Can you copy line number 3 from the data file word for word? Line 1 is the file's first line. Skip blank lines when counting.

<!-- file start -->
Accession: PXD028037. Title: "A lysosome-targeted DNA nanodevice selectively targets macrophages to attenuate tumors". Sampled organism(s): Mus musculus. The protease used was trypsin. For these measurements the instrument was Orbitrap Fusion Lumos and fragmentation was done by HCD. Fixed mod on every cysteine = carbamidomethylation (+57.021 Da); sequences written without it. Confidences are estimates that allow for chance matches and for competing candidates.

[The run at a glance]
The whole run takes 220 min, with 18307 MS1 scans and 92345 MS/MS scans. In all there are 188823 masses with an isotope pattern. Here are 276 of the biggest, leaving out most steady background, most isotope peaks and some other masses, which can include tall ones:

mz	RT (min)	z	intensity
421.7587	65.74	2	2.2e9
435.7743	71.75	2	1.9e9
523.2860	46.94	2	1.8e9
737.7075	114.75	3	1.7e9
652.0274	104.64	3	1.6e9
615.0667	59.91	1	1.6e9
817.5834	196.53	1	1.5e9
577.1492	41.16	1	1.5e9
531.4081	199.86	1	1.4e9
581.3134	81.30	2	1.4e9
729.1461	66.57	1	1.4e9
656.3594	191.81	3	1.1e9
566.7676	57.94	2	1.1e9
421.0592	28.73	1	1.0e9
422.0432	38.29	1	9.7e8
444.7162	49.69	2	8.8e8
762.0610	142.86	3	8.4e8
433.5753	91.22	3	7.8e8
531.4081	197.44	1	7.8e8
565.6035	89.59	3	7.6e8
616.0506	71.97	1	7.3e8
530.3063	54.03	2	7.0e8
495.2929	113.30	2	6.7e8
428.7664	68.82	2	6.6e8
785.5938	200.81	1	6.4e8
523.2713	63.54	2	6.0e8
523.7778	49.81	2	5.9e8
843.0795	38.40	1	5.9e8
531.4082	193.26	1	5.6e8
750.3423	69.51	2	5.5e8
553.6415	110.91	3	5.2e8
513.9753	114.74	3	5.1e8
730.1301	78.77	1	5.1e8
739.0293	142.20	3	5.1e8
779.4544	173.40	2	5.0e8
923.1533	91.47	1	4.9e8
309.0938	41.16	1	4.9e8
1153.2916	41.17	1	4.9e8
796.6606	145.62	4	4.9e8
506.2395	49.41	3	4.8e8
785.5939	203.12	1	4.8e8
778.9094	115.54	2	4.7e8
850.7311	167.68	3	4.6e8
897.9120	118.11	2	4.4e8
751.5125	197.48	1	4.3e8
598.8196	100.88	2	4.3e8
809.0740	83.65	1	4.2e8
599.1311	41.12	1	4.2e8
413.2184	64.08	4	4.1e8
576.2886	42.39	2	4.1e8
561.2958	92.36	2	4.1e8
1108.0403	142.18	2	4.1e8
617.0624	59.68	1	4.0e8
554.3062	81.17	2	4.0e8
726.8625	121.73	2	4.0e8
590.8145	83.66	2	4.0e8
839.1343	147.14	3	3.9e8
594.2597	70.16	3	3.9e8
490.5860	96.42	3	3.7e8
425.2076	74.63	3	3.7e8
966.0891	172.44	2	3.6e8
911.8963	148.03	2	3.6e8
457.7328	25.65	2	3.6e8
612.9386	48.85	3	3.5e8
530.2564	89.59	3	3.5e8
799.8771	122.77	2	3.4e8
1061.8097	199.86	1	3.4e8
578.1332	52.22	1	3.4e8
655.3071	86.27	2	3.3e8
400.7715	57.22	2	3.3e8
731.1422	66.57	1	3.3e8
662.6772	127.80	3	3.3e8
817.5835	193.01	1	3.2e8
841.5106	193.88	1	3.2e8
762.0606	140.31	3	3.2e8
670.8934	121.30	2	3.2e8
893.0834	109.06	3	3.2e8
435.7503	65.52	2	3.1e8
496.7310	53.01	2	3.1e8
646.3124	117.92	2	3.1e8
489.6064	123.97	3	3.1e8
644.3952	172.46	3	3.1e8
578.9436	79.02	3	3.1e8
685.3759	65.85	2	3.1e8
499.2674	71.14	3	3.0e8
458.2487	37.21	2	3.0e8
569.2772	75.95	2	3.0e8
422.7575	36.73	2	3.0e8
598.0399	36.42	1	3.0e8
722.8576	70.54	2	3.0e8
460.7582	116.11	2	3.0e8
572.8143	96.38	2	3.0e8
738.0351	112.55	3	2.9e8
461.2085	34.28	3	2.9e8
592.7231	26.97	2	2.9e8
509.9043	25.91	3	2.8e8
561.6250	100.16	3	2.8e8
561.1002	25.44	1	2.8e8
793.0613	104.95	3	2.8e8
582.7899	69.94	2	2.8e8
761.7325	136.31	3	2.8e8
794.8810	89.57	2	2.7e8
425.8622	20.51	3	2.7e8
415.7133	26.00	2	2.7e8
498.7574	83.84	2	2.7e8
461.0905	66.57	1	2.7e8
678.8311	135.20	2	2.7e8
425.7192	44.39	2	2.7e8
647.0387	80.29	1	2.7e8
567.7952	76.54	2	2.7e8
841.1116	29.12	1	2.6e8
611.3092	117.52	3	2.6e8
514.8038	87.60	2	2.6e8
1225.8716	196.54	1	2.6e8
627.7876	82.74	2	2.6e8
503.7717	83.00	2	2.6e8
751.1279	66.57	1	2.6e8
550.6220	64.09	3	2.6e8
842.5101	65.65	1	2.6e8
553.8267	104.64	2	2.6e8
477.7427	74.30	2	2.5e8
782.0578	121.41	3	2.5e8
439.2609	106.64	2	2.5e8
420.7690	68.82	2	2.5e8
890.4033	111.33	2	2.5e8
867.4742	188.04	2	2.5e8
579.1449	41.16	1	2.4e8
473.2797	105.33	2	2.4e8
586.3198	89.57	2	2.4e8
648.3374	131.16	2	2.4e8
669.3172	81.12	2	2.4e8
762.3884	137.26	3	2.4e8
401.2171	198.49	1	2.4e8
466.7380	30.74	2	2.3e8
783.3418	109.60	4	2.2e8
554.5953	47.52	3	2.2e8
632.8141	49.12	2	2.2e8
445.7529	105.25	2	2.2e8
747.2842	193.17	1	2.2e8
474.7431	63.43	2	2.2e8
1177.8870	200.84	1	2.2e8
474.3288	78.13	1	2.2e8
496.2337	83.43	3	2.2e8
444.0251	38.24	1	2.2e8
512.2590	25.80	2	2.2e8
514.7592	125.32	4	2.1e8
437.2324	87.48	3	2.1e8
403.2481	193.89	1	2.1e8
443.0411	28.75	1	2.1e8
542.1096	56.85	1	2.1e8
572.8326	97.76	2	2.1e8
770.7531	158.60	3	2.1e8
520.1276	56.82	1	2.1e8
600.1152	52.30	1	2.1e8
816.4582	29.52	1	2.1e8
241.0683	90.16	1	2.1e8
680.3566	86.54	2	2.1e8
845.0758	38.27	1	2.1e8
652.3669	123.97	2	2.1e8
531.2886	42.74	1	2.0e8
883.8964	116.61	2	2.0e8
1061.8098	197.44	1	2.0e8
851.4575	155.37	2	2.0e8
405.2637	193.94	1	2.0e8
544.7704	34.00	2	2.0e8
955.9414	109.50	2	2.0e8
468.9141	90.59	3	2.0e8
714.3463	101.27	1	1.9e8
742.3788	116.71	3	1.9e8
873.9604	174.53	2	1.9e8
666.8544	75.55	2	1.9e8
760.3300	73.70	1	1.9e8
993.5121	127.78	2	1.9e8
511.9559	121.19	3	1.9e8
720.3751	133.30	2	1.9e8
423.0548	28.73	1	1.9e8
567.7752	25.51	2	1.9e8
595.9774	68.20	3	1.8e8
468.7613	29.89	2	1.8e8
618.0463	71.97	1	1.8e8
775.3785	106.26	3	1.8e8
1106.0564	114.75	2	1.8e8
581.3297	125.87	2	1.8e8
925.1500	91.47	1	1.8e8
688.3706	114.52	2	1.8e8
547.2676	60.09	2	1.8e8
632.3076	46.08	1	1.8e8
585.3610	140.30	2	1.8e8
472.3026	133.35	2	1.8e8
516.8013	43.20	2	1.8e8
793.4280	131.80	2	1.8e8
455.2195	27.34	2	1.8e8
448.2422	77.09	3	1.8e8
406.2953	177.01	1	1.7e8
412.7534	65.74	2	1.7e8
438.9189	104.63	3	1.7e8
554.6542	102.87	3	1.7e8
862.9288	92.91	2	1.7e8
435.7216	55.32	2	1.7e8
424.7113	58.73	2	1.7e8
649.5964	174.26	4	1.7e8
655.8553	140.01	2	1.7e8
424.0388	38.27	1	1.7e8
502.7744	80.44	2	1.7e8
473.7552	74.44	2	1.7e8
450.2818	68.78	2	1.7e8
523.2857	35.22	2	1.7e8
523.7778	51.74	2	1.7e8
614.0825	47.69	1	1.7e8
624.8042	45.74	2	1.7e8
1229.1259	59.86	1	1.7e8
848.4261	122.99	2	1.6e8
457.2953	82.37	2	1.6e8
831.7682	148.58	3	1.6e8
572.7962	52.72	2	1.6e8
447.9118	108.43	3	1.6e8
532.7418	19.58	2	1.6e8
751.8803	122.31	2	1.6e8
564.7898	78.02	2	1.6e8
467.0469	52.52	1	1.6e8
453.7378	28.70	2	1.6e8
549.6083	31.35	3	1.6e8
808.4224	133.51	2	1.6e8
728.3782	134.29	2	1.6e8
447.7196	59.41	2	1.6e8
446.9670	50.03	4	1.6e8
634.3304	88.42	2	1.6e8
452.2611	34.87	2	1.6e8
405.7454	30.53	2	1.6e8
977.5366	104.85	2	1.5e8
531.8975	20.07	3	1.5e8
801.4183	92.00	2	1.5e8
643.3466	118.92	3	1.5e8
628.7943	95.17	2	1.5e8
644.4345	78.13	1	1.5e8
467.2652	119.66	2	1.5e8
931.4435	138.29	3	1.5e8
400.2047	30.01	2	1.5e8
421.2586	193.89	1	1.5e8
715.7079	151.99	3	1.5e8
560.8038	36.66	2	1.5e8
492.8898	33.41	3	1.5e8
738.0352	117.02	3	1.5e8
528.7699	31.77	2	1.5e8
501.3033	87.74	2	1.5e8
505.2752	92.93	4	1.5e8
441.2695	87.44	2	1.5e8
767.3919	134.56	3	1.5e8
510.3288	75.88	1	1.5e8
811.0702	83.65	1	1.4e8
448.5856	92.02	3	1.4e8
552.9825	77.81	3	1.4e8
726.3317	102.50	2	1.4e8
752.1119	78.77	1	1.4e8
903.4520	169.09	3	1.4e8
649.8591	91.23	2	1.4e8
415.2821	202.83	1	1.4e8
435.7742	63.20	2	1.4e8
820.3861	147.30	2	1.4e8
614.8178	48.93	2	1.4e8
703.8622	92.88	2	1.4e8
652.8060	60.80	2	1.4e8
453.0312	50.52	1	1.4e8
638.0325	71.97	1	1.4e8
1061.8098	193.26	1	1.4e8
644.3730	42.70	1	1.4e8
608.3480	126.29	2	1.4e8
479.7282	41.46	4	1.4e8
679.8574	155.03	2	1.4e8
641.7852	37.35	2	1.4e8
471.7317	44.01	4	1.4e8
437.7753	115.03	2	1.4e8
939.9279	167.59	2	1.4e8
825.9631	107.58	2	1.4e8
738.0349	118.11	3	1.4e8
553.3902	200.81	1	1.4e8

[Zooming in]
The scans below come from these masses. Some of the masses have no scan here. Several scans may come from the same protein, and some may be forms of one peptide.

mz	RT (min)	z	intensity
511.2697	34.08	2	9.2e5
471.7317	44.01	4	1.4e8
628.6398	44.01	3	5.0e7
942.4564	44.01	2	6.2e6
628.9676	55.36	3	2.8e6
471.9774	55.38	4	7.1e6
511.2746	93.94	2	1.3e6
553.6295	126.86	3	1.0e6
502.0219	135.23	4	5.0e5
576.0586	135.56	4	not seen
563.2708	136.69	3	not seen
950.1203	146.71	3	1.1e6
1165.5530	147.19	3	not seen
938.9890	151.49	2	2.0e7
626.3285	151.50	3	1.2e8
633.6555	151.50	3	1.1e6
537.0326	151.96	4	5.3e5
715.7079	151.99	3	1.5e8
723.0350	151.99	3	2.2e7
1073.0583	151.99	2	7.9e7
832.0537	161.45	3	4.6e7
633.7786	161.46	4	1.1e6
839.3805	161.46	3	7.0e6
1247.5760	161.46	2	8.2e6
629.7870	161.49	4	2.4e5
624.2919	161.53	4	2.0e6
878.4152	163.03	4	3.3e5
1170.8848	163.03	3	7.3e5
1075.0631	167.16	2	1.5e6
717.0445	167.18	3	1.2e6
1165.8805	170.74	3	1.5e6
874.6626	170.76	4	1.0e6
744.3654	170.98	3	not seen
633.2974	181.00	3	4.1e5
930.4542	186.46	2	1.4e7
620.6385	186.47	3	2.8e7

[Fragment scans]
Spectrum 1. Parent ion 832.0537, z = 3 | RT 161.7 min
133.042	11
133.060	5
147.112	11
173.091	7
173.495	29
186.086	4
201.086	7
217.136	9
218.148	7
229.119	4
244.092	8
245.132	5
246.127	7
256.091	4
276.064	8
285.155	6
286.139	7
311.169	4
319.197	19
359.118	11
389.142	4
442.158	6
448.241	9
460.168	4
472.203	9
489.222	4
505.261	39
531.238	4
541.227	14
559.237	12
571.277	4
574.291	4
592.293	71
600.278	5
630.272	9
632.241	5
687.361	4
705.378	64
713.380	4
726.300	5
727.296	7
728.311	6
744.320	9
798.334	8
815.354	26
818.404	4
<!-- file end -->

The whole run takes 220 min, with 18307 MS1 scans and 92345 MS/MS scans. In all there are 188823 masses with an isotope pattern. Here are 276 of the biggest, leaving out most steady background, most isotope peaks and some other masses, which can include tall ones: